Thank you for your response. I do apologize for all of the numerous emails. I lost what Info I had off my old site, and I am trying to build the new site better and including more ID and credit to others
That photo might have the posterized look to it. I will see if I can find the original as I sort and send the original to you. I had forgotten that one did.
Thank you for your time and willingness for any help. It is appreciated more than you could imagine!
Erica

Hi Erica,
There is no need to send another photo.  We just like informing our readership that they shouldn’t creatively alter the images too much in the interest of correct documentation.

Thank you! You have really made my day! :)

What's That Bug? does not endorse extermination

moth identification
Location:  western north carolina
July 23, 2010 11:55 am
this was a very friendly moth that was so happy with my camera that it hopped right on it. i love the splash of orange and the black and white antennae. what is it?
mike

Gray Hairstreak

Dear Mike,
This is actually a Hairstreak Butterfly in the subfamily Theclinae, but we are reluctant to identify the species as so many look alike.  You can see the many examples on BugGuide.

Species Identified by Eric Eaton
August 11, 2010
Hi, Daniel:
Went through the site and found only a few minor corrections/clarifications, most recent to oldest: …
… Hairstreak Butterfly, western North Carolina:  Gray Hairstreak, Strymon melinus.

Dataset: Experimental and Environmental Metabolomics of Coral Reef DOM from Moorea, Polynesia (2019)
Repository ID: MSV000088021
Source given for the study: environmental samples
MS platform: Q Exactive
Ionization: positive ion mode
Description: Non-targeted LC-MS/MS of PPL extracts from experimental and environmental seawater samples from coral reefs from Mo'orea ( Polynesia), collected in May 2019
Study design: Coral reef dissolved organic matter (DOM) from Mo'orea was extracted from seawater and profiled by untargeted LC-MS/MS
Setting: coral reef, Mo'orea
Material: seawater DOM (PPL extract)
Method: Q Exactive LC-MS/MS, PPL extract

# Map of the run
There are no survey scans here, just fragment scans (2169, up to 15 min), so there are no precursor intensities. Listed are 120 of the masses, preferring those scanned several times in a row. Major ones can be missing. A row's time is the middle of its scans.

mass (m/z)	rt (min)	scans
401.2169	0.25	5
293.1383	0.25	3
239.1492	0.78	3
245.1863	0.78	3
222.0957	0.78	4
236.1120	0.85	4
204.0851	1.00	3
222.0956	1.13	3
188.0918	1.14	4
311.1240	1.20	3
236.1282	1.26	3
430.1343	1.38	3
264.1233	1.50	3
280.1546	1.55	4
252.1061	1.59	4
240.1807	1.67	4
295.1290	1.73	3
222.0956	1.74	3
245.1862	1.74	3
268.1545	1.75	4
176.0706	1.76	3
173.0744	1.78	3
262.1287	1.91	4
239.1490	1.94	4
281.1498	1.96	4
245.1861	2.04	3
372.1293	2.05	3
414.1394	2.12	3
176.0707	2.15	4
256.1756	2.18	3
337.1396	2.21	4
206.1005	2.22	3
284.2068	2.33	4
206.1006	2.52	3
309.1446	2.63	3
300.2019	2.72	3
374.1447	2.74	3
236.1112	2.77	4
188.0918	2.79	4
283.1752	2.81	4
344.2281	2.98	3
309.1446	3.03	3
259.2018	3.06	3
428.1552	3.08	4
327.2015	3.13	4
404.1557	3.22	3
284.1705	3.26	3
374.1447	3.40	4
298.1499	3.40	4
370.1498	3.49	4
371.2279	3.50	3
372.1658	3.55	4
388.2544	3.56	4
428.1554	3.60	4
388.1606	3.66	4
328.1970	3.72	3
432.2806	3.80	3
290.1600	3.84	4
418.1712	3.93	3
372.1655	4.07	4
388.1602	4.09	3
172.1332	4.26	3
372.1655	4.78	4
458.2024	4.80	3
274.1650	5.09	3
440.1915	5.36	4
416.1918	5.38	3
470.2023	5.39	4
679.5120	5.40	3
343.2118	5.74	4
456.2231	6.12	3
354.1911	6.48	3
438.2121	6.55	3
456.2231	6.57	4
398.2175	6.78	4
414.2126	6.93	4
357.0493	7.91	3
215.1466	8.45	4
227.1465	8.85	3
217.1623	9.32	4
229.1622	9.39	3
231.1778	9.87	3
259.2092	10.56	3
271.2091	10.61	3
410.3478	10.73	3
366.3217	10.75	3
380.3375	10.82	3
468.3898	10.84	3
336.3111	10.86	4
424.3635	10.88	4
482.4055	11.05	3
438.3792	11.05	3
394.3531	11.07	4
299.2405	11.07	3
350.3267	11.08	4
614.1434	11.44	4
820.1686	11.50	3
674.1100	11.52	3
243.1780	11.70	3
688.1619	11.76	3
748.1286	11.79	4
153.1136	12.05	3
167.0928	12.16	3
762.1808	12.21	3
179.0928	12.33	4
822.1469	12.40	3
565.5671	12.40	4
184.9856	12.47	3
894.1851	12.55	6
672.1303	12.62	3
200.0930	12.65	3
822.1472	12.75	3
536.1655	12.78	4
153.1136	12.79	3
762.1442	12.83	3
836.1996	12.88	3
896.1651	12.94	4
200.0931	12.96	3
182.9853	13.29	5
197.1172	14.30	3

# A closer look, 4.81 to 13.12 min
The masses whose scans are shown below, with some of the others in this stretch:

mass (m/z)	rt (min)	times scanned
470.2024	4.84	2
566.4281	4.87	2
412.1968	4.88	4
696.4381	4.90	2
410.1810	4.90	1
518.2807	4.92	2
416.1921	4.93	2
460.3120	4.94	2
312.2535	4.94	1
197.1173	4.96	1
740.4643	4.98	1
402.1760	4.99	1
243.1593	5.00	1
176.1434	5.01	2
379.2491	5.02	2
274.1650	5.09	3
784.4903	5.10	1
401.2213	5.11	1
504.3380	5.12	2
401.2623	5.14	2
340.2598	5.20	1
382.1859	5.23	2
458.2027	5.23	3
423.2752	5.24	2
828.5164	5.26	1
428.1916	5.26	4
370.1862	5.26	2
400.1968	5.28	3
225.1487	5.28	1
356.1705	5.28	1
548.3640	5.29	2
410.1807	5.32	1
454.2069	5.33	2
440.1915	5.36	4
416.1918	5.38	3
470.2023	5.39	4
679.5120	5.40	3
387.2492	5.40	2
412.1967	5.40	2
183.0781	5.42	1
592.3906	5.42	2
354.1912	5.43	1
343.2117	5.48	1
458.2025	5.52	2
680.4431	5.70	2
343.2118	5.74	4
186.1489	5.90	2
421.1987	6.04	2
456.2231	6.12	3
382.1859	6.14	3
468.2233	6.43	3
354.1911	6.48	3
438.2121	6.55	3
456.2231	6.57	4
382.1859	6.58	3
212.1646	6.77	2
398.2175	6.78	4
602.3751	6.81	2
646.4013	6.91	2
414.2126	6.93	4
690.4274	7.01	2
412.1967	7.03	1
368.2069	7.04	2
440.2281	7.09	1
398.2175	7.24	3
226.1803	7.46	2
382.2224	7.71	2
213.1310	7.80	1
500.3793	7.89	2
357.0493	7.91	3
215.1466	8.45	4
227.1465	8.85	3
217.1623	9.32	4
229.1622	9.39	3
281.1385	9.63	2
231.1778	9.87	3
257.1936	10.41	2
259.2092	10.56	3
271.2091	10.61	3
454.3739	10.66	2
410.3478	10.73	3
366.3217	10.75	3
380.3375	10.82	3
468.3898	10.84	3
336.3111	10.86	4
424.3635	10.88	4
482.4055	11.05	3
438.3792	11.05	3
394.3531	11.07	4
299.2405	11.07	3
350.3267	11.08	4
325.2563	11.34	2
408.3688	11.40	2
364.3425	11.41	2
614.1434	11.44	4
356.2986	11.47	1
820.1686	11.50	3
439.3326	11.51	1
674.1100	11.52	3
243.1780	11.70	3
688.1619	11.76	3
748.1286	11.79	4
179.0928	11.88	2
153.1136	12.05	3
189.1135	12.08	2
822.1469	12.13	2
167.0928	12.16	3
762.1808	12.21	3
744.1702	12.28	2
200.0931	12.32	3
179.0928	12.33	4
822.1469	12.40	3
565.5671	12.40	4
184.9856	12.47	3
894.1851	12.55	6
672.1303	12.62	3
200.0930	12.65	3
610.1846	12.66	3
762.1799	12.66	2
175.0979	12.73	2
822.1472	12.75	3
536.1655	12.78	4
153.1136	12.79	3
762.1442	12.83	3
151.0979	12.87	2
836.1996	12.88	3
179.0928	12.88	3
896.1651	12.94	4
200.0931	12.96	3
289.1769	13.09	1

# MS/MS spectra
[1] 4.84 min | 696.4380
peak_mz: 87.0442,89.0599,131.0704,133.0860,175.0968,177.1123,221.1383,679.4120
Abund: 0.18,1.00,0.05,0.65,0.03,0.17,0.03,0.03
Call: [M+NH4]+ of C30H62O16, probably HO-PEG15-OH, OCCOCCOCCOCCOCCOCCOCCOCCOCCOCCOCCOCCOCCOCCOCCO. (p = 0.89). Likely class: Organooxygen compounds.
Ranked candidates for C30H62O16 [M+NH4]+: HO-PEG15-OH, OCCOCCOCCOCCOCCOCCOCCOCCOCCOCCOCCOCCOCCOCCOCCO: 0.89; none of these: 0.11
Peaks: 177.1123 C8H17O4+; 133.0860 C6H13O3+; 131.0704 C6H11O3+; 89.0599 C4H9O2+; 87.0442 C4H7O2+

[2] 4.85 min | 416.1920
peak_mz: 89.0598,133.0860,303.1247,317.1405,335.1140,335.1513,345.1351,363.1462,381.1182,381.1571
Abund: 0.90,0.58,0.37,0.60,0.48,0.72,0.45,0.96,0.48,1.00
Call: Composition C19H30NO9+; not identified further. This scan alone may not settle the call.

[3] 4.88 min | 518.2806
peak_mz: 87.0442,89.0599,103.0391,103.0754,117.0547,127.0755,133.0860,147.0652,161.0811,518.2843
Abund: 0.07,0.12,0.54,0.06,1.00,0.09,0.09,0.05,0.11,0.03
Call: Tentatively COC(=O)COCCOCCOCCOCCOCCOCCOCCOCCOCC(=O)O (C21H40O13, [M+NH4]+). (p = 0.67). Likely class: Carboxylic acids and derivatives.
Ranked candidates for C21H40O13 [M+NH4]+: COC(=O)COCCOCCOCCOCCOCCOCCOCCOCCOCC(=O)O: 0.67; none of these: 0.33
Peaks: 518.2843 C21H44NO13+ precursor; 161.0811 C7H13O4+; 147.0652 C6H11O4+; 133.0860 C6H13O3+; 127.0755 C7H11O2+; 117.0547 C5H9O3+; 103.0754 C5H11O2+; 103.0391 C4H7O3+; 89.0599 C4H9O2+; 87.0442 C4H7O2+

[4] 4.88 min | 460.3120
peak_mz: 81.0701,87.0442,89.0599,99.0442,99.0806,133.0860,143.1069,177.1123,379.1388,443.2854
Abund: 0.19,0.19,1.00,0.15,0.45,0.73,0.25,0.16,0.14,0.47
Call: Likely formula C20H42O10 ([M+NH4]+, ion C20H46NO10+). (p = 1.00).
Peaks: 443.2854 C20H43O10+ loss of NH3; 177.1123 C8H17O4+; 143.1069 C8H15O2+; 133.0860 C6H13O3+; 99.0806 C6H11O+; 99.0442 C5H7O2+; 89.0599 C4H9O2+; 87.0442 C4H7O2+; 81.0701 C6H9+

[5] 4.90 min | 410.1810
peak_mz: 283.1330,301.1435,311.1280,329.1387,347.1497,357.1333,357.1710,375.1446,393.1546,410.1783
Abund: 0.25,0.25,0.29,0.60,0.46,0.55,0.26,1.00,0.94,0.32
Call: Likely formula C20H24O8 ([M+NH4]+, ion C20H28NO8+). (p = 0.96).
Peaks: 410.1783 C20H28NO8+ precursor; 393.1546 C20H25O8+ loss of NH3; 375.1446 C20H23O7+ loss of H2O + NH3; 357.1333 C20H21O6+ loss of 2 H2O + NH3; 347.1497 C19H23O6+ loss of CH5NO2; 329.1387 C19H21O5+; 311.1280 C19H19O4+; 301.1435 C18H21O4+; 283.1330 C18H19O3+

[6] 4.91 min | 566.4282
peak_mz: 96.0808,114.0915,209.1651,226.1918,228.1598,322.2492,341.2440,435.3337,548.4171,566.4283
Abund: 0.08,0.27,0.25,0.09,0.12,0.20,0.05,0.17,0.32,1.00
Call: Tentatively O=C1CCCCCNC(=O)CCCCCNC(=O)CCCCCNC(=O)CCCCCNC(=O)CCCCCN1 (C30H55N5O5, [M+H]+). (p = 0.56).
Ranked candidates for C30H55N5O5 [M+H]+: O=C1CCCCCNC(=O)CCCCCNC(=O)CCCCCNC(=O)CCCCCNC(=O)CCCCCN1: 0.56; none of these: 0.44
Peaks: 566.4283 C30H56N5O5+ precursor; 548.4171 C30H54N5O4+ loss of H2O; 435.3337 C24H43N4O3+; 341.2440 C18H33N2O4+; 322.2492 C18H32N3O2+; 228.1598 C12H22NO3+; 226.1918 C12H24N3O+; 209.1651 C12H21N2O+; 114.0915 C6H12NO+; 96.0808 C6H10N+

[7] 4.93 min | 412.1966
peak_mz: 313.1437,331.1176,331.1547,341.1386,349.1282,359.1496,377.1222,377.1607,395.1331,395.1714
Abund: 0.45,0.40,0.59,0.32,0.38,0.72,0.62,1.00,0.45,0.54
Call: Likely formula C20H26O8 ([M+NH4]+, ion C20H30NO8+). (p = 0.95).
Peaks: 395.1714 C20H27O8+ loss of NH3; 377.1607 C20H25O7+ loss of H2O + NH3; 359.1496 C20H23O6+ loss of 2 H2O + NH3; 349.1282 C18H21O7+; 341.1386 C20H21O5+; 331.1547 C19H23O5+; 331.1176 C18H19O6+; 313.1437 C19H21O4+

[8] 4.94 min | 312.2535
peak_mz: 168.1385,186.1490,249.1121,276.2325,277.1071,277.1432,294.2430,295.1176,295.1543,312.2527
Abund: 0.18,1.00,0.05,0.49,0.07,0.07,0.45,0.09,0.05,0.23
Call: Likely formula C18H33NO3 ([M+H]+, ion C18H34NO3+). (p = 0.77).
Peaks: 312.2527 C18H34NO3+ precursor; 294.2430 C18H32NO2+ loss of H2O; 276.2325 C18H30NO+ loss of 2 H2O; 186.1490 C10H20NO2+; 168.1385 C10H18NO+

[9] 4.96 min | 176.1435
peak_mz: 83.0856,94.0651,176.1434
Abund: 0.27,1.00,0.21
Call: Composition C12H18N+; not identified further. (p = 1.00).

Otherwise, either very good or “I can’t help with that:-)”
Is the book out for everybody yet?  If so, I’ll link it to my blog, share on Facebook, etc.  I did get the pre-order e-mail from you.
Eric

Thanks Eric,
Now we can link to the species page on BugGuide for the Gray Hairstreak.  The book will be available in October 2010.

Eastern Tiger Swallowtail
Location:  Lexington NC
July 23, 2010 5:53 pm
He was a bit leery so I could not get a real good shot, but hope you enjoy this one.
SCWIDVICIOUS

Tiger Swallowtail

Dear SCHWIDVICIOUS,
We know first hand how elusive Swallowtail Butterflies can be when there is a camera present, so we are happy to post your image of this Eastern Tiger Swallowtail to acknowledge your accomplishment.  It appears as though he may be puddling, an activity engaged in by many male butterflies that often congregate in great numbers near damp places so they can drink fluids that contain necessary salts and minerals.

Unknown insect
Location:  Banks of the Potomac River in DC
July 24, 2010 9:27 am
Found this bug on the branch of a willow tree while having a picnic along the Potomac River in DC It has an abdomen similar to a dragonfly, two transparent wings and the head similar to a grasshopper. Any ideas???
Todd

American Pelecinid

Greetings Todd,
Your letter is the third identification request we responded to this week inquiring about the identity of the American Pelecinid,
Pelecinus polyturator, but the photos on the earlier two letters were blurry and of a general poor quality, unlike your stunning silhouette against the capital’s skyline.  The American Pelecinid is the only North American species in the genus and family, and it does range as far south as Argentina.  It resembles no other insect, so our identification of your silhouette should be undisputed.  It shows the female wasp, who uses her long abdomen to bury her eggs beneath the surface of the ground into the burrows of the grubs of June Beetles that are feeding on the roots of turf and grasses.  Interestingly, according to BugGuide:  “In North American populations, males are rare, and reproduction is apparently largely by parthenogenesis (Brues, 1928). In tropical populations (or species), males are more abundant.

Thanks Daniel, I was with my girlfriend who is a scientist at the National Zoo in DC and she assumed it was a type of wasp but neither of us had ever seen this insect. We appreciate your email. Feel free to post the picture! I will be using your site alot now that I have found it.
Todd